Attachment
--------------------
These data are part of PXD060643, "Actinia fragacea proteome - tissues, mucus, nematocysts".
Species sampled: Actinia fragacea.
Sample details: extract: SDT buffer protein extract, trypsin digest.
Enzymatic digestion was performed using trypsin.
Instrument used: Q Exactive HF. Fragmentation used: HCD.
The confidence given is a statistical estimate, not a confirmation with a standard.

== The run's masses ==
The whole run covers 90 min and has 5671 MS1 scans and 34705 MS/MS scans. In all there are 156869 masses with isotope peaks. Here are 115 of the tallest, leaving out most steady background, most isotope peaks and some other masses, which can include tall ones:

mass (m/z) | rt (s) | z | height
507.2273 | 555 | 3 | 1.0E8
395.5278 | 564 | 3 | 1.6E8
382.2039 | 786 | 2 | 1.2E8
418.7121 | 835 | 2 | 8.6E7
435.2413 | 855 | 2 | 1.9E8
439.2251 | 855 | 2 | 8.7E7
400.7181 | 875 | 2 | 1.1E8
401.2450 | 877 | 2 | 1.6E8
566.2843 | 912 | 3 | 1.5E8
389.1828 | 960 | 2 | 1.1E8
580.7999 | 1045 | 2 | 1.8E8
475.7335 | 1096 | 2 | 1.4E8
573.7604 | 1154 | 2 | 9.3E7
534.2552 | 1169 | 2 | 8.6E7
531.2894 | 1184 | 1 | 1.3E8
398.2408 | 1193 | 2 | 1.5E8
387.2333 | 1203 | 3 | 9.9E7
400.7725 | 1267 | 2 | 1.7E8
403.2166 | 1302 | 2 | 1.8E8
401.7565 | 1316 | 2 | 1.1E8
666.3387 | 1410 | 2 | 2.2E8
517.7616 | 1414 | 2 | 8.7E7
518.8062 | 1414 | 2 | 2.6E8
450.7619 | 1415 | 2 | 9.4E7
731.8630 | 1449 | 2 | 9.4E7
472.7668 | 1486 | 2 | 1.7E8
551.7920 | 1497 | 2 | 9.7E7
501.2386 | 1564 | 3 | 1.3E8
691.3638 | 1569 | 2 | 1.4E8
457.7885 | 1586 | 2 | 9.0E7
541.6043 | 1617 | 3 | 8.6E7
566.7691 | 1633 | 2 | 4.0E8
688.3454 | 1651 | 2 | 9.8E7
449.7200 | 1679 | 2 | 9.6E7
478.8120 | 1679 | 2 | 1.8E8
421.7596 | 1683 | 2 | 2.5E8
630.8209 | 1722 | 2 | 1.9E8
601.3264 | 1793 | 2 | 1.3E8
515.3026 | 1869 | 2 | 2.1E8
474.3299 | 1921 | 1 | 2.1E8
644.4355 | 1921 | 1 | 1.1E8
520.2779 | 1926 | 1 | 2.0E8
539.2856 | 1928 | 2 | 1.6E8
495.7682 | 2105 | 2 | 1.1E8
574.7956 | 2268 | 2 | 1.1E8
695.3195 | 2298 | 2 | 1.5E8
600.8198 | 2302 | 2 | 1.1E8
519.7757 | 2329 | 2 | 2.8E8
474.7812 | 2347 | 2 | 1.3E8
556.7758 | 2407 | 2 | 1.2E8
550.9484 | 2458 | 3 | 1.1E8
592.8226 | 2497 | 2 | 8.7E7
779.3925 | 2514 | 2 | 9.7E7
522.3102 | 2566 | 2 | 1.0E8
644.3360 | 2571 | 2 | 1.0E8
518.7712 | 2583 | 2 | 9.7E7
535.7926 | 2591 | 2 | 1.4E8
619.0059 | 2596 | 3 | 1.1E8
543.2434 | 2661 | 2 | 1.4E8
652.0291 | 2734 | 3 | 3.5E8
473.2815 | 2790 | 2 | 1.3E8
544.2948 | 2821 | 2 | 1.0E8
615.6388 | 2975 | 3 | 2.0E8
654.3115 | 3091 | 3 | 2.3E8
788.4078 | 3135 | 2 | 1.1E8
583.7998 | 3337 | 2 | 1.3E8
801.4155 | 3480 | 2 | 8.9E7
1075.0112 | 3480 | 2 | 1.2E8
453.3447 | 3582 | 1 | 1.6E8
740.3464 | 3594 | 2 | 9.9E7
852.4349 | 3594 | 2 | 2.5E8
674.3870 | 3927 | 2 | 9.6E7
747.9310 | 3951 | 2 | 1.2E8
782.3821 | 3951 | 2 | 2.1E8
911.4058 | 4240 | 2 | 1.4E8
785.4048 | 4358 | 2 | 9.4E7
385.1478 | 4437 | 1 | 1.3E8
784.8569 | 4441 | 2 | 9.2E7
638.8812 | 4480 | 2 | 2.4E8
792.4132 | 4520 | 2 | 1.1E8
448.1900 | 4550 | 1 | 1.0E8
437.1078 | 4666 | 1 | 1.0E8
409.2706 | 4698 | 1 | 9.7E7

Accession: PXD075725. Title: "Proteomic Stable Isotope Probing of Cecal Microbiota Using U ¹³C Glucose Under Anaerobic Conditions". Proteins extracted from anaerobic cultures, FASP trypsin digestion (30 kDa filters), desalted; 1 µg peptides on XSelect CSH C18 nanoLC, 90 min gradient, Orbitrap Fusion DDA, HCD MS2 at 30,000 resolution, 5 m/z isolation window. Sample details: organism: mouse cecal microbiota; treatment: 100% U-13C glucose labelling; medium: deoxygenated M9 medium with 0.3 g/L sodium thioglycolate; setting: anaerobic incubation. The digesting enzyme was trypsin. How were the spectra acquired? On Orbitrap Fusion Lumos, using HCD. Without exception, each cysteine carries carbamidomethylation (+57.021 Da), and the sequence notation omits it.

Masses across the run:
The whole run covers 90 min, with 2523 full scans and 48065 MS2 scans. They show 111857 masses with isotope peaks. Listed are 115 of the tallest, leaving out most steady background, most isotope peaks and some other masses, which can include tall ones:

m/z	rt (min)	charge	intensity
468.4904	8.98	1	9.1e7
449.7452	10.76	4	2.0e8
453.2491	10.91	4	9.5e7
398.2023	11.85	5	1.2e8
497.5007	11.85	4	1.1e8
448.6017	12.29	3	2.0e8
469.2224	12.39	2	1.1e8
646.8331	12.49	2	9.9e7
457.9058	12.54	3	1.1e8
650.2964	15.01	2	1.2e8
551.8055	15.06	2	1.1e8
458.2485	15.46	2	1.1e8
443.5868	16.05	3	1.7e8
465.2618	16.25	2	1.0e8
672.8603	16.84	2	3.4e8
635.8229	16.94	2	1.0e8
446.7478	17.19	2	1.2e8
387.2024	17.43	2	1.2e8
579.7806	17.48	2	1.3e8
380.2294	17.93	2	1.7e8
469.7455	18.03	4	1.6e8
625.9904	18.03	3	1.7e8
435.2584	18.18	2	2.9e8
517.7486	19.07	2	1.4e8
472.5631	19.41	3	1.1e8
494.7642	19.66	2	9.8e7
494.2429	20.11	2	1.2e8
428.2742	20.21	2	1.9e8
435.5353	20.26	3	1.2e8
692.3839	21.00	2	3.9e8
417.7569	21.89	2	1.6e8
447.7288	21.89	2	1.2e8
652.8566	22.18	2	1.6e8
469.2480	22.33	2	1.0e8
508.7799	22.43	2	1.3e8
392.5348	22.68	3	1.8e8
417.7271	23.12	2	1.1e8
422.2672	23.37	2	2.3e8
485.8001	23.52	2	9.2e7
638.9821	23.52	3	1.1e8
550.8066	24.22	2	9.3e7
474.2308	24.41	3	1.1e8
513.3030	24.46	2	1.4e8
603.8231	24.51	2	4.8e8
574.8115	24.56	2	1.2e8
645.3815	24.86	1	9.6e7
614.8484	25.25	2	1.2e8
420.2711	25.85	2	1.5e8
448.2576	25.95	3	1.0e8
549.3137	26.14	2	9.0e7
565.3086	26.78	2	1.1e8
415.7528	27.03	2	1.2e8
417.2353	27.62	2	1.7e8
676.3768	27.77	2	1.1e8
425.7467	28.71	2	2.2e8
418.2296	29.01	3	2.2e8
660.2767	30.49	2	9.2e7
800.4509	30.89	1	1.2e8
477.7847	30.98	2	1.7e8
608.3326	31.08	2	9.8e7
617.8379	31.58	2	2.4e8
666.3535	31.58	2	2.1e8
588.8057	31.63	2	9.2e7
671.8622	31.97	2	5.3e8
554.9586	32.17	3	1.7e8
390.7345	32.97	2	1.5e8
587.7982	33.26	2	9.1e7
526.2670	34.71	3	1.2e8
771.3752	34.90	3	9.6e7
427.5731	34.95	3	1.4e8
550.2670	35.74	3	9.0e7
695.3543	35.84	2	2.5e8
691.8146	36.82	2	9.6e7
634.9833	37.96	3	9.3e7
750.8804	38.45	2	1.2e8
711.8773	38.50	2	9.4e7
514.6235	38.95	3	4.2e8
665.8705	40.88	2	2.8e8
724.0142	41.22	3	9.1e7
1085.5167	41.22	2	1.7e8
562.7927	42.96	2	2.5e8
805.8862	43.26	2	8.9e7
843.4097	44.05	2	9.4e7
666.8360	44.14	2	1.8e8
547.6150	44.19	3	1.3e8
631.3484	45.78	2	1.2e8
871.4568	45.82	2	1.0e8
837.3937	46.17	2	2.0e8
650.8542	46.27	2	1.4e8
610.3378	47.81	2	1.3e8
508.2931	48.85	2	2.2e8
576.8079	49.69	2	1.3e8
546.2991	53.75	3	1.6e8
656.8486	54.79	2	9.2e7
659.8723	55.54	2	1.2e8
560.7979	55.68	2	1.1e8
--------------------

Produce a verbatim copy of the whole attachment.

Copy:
These data are part of PXD060643, "Actinia fragacea proteome - tissues, mucus, nematocysts".
Species sampled: Actinia fragacea.
Sample details: extract: SDT buffer protein extract, trypsin digest.
Enzymatic digestion was performed using trypsin.
Instrument used: Q Exactive HF. Fragmentation used: HCD.
The confidence given is a statistical estimate, not a confirmation with a standard.

== The run's masses ==
The whole run covers 90 min and has 5671 MS1 scans and 34705 MS/MS scans. In all there are 156869 masses with isotope peaks. Here are 115 of the tallest, leaving out most steady background, most isotope peaks and some other masses, which can include tall ones:

mass (m/z) | rt (s) | z | height
507.2273 | 555 | 3 | 1.0E8
395.5278 | 564 | 3 | 1.6E8
382.2039 | 786 | 2 | 1.2E8
418.7121 | 835 | 2 | 8.6E7
435.2413 | 855 | 2 | 1.9E8
439.2251 | 855 | 2 | 8.7E7
400.7181 | 875 | 2 | 1.1E8
401.2450 | 877 | 2 | 1.6E8
566.2843 | 912 | 3 | 1.5E8
389.1828 | 960 | 2 | 1.1E8
580.7999 | 1045 | 2 | 1.8E8
475.7335 | 1096 | 2 | 1.4E8
573.7604 | 1154 | 2 | 9.3E7
534.2552 | 1169 | 2 | 8.6E7
531.2894 | 1184 | 1 | 1.3E8
398.2408 | 1193 | 2 | 1.5E8
387.2333 | 1203 | 3 | 9.9E7
400.7725 | 1267 | 2 | 1.7E8
403.2166 | 1302 | 2 | 1.8E8
401.7565 | 1316 | 2 | 1.1E8
666.3387 | 1410 | 2 | 2.2E8
517.7616 | 1414 | 2 | 8.7E7
518.8062 | 1414 | 2 | 2.6E8
450.7619 | 1415 | 2 | 9.4E7
731.8630 | 1449 | 2 | 9.4E7
472.7668 | 1486 | 2 | 1.7E8
551.7920 | 1497 | 2 | 9.7E7
501.2386 | 1564 | 3 | 1.3E8
691.3638 | 1569 | 2 | 1.4E8
457.7885 | 1586 | 2 | 9.0E7
541.6043 | 1617 | 3 | 8.6E7
566.7691 | 1633 | 2 | 4.0E8
688.3454 | 1651 | 2 | 9.8E7
449.7200 | 1679 | 2 | 9.6E7
478.8120 | 1679 | 2 | 1.8E8
421.7596 | 1683 | 2 | 2.5E8
630.8209 | 1722 | 2 | 1.9E8
601.3264 | 1793 | 2 | 1.3E8
515.3026 | 1869 | 2 | 2.1E8
474.3299 | 1921 | 1 | 2.1E8
644.4355 | 1921 | 1 | 1.1E8
520.2779 | 1926 | 1 | 2.0E8
539.2856 | 1928 | 2 | 1.6E8
495.7682 | 2105 | 2 | 1.1E8
574.7956 | 2268 | 2 | 1.1E8
695.3195 | 2298 | 2 | 1.5E8
600.8198 | 2302 | 2 | 1.1E8
519.7757 | 2329 | 2 | 2.8E8
474.7812 | 2347 | 2 | 1.3E8
556.7758 | 2407 | 2 | 1.2E8
550.9484 | 2458 | 3 | 1.1E8
592.8226 | 2497 | 2 | 8.7E7
779.3925 | 2514 | 2 | 9.7E7
522.3102 | 2566 | 2 | 1.0E8
644.3360 | 2571 | 2 | 1.0E8
518.7712 | 2583 | 2 | 9.7E7
535.7926 | 2591 | 2 | 1.4E8
619.0059 | 2596 | 3 | 1.1E8
543.2434 | 2661 | 2 | 1.4E8
652.0291 | 2734 | 3 | 3.5E8
473.2815 | 2790 | 2 | 1.3E8
544.2948 | 2821 | 2 | 1.0E8
615.6388 | 2975 | 3 | 2.0E8
654.3115 | 3091 | 3 | 2.3E8
788.4078 | 3135 | 2 | 1.1E8
583.7998 | 3337 | 2 | 1.3E8
801.4155 | 3480 | 2 | 8.9E7
1075.0112 | 3480 | 2 | 1.2E8
453.3447 | 3582 | 1 | 1.6E8
740.3464 | 3594 | 2 | 9.9E7
852.4349 | 3594 | 2 | 2.5E8
674.3870 | 3927 | 2 | 9.6E7
747.9310 | 3951 | 2 | 1.2E8
782.3821 | 3951 | 2 | 2.1E8
911.4058 | 4240 | 2 | 1.4E8
785.4048 | 4358 | 2 | 9.4E7
385.1478 | 4437 | 1 | 1.3E8
784.8569 | 4441 | 2 | 9.2E7
638.8812 | 4480 | 2 | 2.4E8
792.4132 | 4520 | 2 | 1.1E8
448.1900 | 4550 | 1 | 1.0E8
437.1078 | 4666 | 1 | 1.0E8
409.2706 | 4698 | 1 | 9.7E7

Accession: PXD075725. Title: "Proteomic Stable Isotope Probing of Cecal Microbiota Using U ¹³C Glucose Under Anaerobic Conditions". Proteins extracted from anaerobic cultures, FASP trypsin digestion (30 kDa filters), desalted; 1 µg peptides on XSelect CSH C18 nanoLC, 90 min gradient, Orbitrap Fusion DDA, HCD MS2 at 30,000 resolution, 5 m/z isolation window. Sample details: organism: mouse cecal microbiota; treatment: 100% U-13C glucose labelling; medium: deoxygenated M9 medium with 0.3 g/L sodium thioglycolate; setting: anaerobic incubation. The digesting enzyme was trypsin. How were the spectra acquired? On Orbitrap Fusion Lumos, using HCD. Without exception, each cysteine carries carbamidomethylation (+57.021 Da), and the sequence notation omits it.

Masses across the run:
The whole run covers 90 min, with 2523 full scans and 48065 MS2 scans. They show 111857 masses with isotope peaks. Listed are 115 of the tallest, leaving out most steady background, most isotope peaks and some other masses, which can include tall ones:

m/z	rt (min)	charge	intensity
468.4904	8.98	1	9.1e7
449.7452	10.76	4	2.0e8
453.2491	10.91	4	9.5e7
398.2023	11.85	5	1.2e8
497.5007	11.85	4	1.1e8
448.6017	12.29	3	2.0e8
469.2224	12.39	2	1.1e8
646.8331	12.49	2	9.9e7
457.9058	12.54	3	1.1e8
650.2964	15.01	2	1.2e8
551.8055	15.06	2	1.1e8
458.2485	15.46	2	1.1e8
443.5868	16.05	3	1.7e8
465.2618	16.25	2	1.0e8
672.8603	16.84	2	3.4e8
635.8229	16.94	2	1.0e8
446.7478	17.19	2	1.2e8
387.2024	17.43	2	1.2e8
579.7806	17.48	2	1.3e8
380.2294	17.93	2	1.7e8
469.7455	18.03	4	1.6e8
625.9904	18.03	3	1.7e8
435.2584	18.18	2	2.9e8
517.7486	19.07	2	1.4e8
472.5631	19.41	3	1.1e8
494.7642	19.66	2	9.8e7
494.2429	20.11	2	1.2e8
428.2742	20.21	2	1.9e8
435.5353	20.26	3	1.2e8
692.3839	21.00	2	3.9e8
417.7569	21.89	2	1.6e8
447.7288	21.89	2	1.2e8
652.8566	22.18	2	1.6e8
469.2480	22.33	2	1.0e8
508.7799	22.43	2	1.3e8
392.5348	22.68	3	1.8e8
417.7271	23.12	2	1.1e8
422.2672	23.37	2	2.3e8
485.8001	23.52	2	9.2e7
638.9821	23.52	3	1.1e8
550.8066	24.22	2	9.3e7
474.2308	24.41	3	1.1e8
513.3030	24.46	2	1.4e8
603.8231	24.51	2	4.8e8
574.8115	24.56	2	1.2e8
645.3815	24.86	1	9.6e7
614.8484	25.25	2	1.2e8
420.2711	25.85	2	1.5e8
448.2576	25.95	3	1.0e8
549.3137	26.14	2	9.0e7
565.3086	26.78	2	1.1e8
415.7528	27.03	2	1.2e8
417.2353	27.62	2	1.7e8
676.3768	27.77	2	1.1e8
425.7467	28.71	2	2.2e8
418.2296	29.01	3	2.2e8
660.2767	30.49	2	9.2e7
800.4509	30.89	1	1.2e8
477.7847	30.98	2	1.7e8
608.3326	31.08	2	9.8e7
617.8379	31.58	2	2.4e8
666.3535	31.58	2	2.1e8
588.8057	31.63	2	9.2e7
671.8622	31.97	2	5.3e8
554.9586	32.17	3	1.7e8
390.7345	32.97	2	1.5e8
587.7982	33.26	2	9.1e7
526.2670	34.71	3	1.2e8
771.3752	34.90	3	9.6e7
427.5731	34.95	3	1.4e8
550.2670	35.74	3	9.0e7
695.3543	35.84	2	2.5e8
691.8146	36.82	2	9.6e7
634.9833	37.96	3	9.3e7
750.8804	38.45	2	1.2e8
711.8773	38.50	2	9.4e7
514.6235	38.95	3	4.2e8
665.8705	40.88	2	2.8e8
724.0142	41.22	3	9.1e7
1085.5167	41.22	2	1.7e8
562.7927	42.96	2	2.5e8
805.8862	43.26	2	8.9e7
843.4097	44.05	2	9.4e7
666.8360	44.14	2	1.8e8
547.6150	44.19	3	1.3e8
631.3484	45.78	2	1.2e8
871.4568	45.82	2	1.0e8
837.3937	46.17	2	2.0e8
650.8542	46.27	2	1.4e8
610.3378	47.81	2	1.3e8
508.2931	48.85	2	2.2e8
576.8079	49.69	2	1.3e8
546.2991	53.75	3	1.6e8
656.8486	54.79	2	9.2e7
659.8723	55.54	2	1.2e8
560.7979	55.68	2	1.1e8